Using Bayesian mark-recapture modelling to quantify the strength and duration of post-release effects in reintroduced populations.
Published in: Biological Conservation
Authors: Doug Armstrong (1), Christie Le Coeur (2), Joanne M. Thorne (1), Julia Panfylova (1), Tim G. Lovegrove (3), Peter G.H. Frost (4) and John G. Ewen (5)
(1) Wildlife Ecology Group, Massey University, PB 11222, Palmerston North, New Zealand
(2) Centre d’Ecologie et des Sciences de la Conservation, Sorbonne Universités, MNHN, CNRS, UPMC, Paris, France
(3) Auckland Council, Private Bag 92300, Victoria Street West, Auckland, New Zealand
(4) Science Support Service, 87 Ikitara Road, Whanganui 4500, New Zealand
(5) Institute of Zoology, Zoological Society of London, Regents Park, London, United Kingdom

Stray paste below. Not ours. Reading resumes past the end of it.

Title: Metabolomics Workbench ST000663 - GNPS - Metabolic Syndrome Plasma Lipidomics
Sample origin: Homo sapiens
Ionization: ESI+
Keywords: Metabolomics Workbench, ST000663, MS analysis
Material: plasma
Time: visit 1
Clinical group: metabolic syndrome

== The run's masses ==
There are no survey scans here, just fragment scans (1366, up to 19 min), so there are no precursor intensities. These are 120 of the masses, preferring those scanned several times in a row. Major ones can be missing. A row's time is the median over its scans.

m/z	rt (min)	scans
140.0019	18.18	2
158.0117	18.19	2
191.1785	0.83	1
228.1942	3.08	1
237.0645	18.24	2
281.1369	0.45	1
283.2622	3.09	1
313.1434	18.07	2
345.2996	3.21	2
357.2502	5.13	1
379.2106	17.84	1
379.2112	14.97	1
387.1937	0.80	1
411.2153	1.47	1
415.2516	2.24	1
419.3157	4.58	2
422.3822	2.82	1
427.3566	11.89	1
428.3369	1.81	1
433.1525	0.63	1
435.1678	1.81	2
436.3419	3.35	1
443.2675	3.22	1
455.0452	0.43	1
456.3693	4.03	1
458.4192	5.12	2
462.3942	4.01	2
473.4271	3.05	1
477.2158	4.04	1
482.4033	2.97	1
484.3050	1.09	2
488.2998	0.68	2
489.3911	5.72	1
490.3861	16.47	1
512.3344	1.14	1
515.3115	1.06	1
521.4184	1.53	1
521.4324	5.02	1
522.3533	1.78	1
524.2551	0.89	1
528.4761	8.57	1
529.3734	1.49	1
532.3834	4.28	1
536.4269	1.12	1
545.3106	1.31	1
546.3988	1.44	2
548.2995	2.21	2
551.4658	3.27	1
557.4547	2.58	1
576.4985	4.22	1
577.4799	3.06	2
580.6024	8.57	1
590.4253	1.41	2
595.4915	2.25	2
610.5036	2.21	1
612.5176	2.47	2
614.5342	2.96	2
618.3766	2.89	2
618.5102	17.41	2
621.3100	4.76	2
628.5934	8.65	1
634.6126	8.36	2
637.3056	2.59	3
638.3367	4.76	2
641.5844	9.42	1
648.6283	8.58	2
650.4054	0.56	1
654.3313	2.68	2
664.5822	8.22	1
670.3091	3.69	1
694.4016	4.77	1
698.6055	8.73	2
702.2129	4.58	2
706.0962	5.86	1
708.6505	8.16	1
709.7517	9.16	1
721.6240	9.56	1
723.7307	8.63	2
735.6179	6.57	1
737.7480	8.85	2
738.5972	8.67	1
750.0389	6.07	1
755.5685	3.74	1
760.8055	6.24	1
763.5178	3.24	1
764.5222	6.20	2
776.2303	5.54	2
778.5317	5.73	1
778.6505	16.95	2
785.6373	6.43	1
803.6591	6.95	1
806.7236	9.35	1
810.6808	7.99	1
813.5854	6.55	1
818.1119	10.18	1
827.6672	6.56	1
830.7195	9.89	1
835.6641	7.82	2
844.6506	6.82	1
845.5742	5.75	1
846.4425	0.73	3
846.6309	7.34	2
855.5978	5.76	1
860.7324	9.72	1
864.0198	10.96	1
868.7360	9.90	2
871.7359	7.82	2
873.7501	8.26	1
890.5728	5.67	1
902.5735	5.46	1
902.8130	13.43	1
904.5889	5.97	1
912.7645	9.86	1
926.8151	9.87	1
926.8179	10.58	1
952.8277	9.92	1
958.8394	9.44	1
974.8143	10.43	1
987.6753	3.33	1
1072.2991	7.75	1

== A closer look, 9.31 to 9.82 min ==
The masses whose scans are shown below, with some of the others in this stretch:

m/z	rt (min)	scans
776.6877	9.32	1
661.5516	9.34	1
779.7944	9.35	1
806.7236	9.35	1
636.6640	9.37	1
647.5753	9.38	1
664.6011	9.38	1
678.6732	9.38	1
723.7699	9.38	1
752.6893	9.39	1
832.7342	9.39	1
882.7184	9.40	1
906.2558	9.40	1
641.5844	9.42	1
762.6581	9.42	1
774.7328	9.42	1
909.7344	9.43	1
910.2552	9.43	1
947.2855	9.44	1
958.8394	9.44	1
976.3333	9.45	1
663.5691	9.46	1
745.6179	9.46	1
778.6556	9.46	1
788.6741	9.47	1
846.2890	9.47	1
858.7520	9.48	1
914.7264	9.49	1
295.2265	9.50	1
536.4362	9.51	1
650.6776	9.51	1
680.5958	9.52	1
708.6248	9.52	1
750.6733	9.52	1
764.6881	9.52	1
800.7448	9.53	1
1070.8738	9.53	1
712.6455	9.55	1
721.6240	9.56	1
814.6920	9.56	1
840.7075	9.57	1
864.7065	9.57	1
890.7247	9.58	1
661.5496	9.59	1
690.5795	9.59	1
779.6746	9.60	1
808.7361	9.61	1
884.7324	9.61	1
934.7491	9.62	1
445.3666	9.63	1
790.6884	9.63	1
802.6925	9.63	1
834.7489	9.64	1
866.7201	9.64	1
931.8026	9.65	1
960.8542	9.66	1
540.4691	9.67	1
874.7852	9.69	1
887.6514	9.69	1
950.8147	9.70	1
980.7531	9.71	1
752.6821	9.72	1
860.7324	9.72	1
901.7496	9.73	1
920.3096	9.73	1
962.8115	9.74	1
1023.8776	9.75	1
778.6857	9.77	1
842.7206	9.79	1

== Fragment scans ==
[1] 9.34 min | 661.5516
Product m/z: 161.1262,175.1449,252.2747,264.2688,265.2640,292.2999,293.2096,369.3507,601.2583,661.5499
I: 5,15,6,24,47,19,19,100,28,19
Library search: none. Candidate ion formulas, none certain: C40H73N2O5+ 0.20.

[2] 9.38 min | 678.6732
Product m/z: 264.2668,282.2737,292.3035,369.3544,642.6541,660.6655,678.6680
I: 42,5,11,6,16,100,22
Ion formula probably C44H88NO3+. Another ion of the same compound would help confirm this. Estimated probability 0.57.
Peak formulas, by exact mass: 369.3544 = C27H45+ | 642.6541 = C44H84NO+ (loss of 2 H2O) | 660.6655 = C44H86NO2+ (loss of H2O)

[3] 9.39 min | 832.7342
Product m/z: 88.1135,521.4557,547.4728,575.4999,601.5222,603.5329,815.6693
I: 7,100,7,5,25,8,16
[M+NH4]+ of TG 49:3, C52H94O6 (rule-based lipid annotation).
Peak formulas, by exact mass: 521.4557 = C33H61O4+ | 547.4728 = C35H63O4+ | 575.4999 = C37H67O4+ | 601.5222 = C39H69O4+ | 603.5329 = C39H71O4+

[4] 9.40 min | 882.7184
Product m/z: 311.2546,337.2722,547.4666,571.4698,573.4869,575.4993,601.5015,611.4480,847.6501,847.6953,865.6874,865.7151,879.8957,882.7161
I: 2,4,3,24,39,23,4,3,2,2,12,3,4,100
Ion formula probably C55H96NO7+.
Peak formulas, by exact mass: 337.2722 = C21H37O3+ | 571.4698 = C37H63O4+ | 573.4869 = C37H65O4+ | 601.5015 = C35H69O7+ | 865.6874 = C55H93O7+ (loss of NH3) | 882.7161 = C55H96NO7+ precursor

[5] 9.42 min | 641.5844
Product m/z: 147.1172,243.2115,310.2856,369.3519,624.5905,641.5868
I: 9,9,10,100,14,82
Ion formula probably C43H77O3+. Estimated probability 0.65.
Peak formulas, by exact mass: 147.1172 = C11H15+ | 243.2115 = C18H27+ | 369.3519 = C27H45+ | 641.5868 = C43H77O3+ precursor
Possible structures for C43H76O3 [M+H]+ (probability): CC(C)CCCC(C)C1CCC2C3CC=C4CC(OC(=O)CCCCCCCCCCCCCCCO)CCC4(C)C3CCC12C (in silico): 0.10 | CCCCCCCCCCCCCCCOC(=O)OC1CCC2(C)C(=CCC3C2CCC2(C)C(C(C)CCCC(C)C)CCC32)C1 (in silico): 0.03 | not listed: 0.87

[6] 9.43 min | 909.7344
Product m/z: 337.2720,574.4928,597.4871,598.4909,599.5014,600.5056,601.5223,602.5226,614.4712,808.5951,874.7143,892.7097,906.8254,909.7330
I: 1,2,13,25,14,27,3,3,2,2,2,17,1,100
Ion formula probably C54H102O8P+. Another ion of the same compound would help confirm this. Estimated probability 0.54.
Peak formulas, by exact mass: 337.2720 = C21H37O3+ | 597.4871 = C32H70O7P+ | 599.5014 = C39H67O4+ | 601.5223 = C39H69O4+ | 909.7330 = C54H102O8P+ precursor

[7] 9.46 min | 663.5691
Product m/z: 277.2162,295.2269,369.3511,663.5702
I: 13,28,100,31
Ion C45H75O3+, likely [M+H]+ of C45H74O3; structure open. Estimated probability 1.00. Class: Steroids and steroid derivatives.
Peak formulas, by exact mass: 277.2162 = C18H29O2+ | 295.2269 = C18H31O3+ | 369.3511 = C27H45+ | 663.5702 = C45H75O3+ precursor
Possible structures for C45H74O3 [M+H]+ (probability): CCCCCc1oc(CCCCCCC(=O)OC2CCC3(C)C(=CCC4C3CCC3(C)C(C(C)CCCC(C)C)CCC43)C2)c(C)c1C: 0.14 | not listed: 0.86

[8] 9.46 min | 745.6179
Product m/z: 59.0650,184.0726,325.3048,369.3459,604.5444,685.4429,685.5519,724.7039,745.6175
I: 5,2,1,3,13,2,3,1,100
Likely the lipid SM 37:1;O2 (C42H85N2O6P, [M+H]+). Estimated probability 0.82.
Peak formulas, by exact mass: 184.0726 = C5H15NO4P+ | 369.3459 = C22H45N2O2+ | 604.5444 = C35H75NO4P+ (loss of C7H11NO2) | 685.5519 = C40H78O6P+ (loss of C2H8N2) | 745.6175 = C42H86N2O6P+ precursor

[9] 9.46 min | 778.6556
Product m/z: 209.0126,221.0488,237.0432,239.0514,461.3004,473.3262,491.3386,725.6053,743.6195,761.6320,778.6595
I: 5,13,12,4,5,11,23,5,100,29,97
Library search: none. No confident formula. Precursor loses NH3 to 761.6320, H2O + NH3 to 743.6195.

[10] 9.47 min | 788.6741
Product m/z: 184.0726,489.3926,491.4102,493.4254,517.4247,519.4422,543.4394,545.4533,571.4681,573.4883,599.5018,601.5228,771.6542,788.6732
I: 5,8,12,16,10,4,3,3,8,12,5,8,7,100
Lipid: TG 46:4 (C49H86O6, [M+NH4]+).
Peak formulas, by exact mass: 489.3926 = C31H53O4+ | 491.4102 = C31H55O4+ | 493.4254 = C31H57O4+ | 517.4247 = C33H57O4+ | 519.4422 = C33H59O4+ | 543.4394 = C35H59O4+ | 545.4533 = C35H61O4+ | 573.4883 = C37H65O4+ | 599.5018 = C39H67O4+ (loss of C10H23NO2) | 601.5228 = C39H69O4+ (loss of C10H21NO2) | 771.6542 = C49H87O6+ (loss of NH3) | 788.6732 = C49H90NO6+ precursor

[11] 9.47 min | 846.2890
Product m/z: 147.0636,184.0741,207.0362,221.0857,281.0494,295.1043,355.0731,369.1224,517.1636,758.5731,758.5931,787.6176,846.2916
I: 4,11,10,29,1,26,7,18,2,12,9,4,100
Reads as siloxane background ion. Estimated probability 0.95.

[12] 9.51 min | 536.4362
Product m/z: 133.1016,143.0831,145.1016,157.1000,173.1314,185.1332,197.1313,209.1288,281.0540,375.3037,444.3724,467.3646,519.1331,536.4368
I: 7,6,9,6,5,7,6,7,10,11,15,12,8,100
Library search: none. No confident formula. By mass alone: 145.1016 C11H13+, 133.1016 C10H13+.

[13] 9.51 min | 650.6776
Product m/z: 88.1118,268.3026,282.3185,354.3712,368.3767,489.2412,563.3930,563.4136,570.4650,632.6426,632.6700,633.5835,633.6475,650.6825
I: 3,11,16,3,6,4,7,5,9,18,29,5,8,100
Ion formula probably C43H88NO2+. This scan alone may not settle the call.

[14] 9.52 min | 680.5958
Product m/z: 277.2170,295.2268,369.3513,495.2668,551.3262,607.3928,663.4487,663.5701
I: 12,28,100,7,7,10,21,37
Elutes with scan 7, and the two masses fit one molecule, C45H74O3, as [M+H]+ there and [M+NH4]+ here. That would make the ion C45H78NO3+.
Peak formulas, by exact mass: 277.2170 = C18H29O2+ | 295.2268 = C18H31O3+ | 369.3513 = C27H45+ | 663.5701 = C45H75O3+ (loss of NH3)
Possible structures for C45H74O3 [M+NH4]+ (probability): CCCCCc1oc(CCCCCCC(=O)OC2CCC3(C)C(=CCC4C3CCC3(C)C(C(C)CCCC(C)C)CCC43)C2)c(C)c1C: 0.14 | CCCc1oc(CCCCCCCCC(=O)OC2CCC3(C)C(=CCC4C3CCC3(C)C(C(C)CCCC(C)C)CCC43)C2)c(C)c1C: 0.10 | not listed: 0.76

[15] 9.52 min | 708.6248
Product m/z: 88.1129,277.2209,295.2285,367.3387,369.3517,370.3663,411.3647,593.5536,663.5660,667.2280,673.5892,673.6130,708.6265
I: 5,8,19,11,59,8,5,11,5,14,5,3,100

Translocated animals often suffer elevated mortality during some acclimation period after release. Such post- release effects must be accounted for when estimating normal survival rates and therefore predicting population persistence. The standard approach for doing this is to nominate a fixed acclimation period, and either i) exclude survival data over that period, or ii) use model selection criteria to test whether survival differs over that period. We present a more flexible approach where the acclimation period is treated as unknown and is estimated simultaneously with the pre- and post-acclimation survival probabilities. We illustrate this approach using survival data for six reintroduced populations involving three New Zealand forest bird species. Analyses of the complete data sets (22–73 surveys conducted over 4–14 years) indicated that significant post-release effects occurred in at least one sex in five of the six populations, with 30–84% mortality attributable to post-release effects over acclimation periods ranging from 1 to 9 months. When we applied the approach to just the first year of data for each population, the estimated normal survival rates were consistent with those obtained from the complete data sets, and always at least as accurate as our previous approach of excluding data up to the next breeding season after translocation. The flexible approach therefore appears to be effective for accounting for post-release effects in survival estimation, and is beneficial in quantifying both the strength and duration of those effects so that pre- and post-release management strategies are better informed.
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